|Publication number||US4576175 A|
|Application number||US 06/529,624|
|Publication date||Mar 18, 1986|
|Filing date||Sep 6, 1983|
|Priority date||Sep 6, 1983|
|Publication number||06529624, 529624, US 4576175 A, US 4576175A, US-A-4576175, US4576175 A, US4576175A|
|Original Assignee||Moshe Epstein|
|Export Citation||BiBTeX, EndNote, RefMan|
|Patent Citations (10), Referenced by (51), Classifications (10), Legal Events (5)|
|External Links: USPTO, USPTO Assignment, Espacenet|
This invention relates to a biopsy attachment for an ultrasonic probe used for medical purposes.
Ultrasonic probes are widely used for medical diagnostic and treatment purposes. Recently, sector scan probes have become prominent. A typical sector scan probe is illustrated in U.S. Pat. No. 4,151,834, which shows a housing containing a DC servomotor that drives a mechanism for oscillating a transducer crystal. Periodically, the transducer pulsed with electrical signals causing an ultrasonic beam to be emitted periodically as the transducer oscillates between its angular limits. The rate at which the transducer is pulsed is many times greater than the rate of angular movement of the transducer; and for this reason, the beam is said to scan a sector. Tissue interfaces in the path of each beam reflect energy back to the transducer, and the electronic circuitry associated with the probe establishes the distance of the interface from the transducer in a conventional manner. Medically useful information is made available when the output of the probe is displayed on a cathode ray tube (CRT). That is to say, the CRT displays the sector swept out by the beam as the transducer oscillates, and the circuitry that responds to echoes modulates the image on the CRT for presenting a sectoral cross-section through a patient being imaged.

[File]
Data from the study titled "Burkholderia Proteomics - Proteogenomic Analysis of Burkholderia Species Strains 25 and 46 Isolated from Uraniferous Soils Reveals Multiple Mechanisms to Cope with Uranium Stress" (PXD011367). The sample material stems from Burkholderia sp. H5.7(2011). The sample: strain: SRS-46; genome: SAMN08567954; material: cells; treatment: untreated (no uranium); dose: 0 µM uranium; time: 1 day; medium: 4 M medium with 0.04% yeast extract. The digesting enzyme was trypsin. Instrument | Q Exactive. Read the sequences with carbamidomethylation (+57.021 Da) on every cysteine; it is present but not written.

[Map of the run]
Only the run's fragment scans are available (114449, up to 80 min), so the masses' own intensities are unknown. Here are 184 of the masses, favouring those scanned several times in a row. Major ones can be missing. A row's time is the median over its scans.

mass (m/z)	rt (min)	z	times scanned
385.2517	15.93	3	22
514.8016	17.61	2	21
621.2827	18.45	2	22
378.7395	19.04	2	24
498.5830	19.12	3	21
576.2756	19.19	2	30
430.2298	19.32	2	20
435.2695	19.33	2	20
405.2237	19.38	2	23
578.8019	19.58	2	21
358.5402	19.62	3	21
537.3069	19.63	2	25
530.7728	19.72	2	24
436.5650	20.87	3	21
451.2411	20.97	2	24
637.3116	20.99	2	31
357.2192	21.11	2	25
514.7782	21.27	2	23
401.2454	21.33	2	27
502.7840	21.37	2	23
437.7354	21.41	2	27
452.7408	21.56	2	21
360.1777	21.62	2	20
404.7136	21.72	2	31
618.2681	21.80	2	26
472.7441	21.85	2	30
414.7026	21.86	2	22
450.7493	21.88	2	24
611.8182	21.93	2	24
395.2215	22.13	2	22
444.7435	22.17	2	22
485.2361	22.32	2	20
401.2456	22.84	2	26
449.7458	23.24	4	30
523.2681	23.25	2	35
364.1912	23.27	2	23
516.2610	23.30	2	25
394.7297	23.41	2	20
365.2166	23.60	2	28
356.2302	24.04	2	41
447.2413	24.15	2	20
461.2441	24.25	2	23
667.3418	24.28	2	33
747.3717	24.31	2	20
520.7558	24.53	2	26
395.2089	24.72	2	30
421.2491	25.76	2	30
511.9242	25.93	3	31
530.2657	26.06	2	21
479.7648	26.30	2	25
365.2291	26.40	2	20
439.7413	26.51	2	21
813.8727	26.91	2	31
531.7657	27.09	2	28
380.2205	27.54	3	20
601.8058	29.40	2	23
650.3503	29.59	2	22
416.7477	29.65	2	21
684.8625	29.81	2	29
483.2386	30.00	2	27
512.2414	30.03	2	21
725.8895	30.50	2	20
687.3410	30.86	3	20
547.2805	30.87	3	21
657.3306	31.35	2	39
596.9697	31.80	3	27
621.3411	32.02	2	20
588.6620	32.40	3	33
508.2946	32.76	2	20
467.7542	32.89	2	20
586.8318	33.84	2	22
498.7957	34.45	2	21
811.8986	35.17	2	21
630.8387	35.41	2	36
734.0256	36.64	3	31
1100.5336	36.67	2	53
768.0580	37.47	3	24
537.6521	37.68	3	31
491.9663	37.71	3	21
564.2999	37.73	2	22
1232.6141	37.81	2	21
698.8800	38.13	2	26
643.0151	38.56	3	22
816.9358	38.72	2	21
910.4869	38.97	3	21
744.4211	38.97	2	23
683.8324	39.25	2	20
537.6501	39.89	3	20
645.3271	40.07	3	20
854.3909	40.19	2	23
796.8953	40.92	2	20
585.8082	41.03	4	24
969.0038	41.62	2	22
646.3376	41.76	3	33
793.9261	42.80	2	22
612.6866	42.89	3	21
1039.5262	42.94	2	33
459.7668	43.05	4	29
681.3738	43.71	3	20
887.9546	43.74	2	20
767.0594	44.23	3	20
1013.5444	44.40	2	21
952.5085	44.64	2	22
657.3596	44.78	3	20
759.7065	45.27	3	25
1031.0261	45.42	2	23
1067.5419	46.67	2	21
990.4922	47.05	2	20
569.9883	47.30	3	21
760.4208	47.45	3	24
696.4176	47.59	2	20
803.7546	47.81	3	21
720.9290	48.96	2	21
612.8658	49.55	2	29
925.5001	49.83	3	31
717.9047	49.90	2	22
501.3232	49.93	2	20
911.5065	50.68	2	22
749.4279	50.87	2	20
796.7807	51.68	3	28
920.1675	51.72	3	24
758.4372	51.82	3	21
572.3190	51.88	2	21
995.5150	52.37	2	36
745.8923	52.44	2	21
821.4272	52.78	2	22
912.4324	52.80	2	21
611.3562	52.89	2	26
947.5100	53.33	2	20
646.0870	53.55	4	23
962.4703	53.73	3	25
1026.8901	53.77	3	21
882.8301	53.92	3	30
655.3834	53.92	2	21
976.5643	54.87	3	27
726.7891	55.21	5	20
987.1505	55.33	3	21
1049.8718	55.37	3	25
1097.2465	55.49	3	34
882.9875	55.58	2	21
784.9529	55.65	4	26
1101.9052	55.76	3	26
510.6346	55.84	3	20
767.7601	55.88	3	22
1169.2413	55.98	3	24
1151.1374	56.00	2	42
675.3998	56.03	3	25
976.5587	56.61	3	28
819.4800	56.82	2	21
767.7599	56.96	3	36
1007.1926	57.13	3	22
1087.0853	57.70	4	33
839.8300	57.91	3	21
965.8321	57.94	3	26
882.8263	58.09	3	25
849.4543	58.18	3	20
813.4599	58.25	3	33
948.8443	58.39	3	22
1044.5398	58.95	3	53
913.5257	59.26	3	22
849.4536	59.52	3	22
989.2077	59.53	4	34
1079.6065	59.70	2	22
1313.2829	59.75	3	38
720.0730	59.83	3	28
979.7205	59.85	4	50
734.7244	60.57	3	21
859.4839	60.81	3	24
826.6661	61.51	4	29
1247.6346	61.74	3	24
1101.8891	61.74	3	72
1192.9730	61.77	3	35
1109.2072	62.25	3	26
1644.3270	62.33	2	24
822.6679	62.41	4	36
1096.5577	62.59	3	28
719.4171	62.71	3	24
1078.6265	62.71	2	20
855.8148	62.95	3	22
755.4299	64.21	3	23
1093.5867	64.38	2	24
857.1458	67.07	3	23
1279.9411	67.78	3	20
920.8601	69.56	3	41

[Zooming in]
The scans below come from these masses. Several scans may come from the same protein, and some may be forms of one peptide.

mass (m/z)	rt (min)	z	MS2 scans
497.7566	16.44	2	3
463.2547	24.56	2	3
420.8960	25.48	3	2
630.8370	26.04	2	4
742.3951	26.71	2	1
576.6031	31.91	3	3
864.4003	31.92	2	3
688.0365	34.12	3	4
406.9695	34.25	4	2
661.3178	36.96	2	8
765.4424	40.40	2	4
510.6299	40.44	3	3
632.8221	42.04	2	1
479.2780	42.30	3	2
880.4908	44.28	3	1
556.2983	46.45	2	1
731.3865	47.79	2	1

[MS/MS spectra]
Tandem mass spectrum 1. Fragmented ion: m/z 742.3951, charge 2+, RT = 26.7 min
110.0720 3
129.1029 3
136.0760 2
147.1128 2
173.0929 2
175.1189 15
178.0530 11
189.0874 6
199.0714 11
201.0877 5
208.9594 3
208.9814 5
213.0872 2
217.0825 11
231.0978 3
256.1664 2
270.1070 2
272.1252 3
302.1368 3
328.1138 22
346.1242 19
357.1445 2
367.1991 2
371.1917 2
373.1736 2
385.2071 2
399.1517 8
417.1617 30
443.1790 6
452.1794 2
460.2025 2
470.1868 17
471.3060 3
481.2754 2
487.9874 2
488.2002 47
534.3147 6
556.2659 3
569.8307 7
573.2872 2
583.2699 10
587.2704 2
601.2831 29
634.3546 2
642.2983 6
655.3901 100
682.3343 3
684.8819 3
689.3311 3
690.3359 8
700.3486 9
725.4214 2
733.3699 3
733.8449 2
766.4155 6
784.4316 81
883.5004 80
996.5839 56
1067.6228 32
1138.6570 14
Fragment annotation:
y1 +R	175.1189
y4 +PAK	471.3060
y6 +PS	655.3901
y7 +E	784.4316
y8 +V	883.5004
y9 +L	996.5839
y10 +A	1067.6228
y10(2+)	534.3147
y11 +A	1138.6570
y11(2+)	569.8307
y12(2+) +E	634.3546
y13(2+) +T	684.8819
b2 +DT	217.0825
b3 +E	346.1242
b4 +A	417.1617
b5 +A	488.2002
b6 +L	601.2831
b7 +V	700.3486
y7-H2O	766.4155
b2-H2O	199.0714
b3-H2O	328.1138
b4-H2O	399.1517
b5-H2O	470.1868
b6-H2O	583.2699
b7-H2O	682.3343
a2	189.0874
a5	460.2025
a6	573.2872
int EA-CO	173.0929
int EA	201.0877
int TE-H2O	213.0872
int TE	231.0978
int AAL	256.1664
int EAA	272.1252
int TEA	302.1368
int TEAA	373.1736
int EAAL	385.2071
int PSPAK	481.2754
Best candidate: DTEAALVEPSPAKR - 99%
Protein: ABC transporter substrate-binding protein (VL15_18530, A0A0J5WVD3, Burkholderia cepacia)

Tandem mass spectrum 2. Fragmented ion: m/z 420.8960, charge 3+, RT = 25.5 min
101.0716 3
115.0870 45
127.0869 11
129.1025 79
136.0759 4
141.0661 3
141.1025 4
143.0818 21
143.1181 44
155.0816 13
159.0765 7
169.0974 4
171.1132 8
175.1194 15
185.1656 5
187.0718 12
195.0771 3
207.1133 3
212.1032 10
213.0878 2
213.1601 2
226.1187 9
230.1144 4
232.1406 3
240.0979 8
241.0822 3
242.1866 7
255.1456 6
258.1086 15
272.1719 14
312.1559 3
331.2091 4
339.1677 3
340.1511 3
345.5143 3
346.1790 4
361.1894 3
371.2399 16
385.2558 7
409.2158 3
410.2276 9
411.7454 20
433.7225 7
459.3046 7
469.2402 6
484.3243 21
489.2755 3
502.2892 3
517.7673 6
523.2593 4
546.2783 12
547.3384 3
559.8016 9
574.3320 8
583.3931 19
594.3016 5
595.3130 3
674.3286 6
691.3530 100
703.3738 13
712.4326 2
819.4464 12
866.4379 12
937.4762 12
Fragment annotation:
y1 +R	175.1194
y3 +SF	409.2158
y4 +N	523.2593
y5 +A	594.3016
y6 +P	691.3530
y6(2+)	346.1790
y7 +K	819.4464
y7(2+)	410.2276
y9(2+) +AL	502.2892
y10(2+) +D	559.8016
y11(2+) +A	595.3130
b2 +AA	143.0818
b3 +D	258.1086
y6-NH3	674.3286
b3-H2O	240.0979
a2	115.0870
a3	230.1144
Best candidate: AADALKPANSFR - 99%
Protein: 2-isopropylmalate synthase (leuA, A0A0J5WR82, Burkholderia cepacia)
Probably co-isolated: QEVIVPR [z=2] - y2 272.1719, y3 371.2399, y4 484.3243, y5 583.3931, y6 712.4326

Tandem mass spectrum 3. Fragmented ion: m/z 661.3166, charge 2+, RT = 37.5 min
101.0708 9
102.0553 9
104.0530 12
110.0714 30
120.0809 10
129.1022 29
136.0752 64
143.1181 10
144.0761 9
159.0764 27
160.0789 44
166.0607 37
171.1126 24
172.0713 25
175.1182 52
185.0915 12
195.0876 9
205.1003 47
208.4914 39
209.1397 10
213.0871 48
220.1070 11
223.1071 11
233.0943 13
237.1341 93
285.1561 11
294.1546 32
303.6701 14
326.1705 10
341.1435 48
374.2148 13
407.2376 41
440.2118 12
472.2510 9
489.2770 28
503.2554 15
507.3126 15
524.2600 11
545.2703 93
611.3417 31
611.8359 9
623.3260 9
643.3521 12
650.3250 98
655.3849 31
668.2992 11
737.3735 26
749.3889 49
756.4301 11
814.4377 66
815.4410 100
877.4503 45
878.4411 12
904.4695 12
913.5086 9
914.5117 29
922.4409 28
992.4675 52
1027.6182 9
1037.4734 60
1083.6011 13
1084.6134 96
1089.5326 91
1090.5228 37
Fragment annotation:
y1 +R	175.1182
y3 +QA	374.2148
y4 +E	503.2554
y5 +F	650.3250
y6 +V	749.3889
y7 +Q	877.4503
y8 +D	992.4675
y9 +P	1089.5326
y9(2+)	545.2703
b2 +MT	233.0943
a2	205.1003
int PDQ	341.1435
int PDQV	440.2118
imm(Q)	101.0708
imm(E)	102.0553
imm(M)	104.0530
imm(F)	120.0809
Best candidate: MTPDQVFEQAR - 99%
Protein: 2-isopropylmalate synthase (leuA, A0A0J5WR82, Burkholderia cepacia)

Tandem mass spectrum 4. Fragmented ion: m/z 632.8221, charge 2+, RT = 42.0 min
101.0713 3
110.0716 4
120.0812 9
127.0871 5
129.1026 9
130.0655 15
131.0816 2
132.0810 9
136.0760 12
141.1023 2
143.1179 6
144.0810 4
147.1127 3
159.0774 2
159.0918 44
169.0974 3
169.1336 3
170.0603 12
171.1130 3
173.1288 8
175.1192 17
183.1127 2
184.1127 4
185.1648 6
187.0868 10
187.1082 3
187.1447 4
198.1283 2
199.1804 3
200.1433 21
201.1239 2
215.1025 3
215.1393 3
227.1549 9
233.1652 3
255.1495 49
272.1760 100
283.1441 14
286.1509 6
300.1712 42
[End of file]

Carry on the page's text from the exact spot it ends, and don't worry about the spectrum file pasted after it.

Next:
In order to correctly display images on the CRT, the angular position of the transducer must be accurately known; and, to this end, it is conventional to incorporate a position sensor into the probe for sensing the angular position of the transducer and to establish the azimuthal angle of the display in the CRT. The probe utilizes a servo-feedback circuit to control the position of the transducer, and the angular information thus determined is made available to the CRT for display purposes.
Some medical procedures are facilitated when a biopsy needle is used in conjunction with the ultrasonic probe, and for this reason special ultrasonic probes have been developed for this purpose. U.S. Pat. No. 4,108,165 is typical of conventional ultrasonic probes designed to facilitate the use of a biopsy needle. The U.S. Pat. No. 4,108,165 discloses an ultrasonic probe having an annular transducer periodically driven by an electronic circuit for producing ultrasonic beams that can be directed into the body of a patient under examination. No scanning of the beam is provided, however, and the transducer is mounted in a cylindrical housing having an axial bore concentric with the annular transducer. The housing contains a radial slit which extends the length of the housing, and which permits entry of a semi-circular tube attached to a stainless steel cap having a flange for receiving the opposite end of the housing opposite that contains the transducer.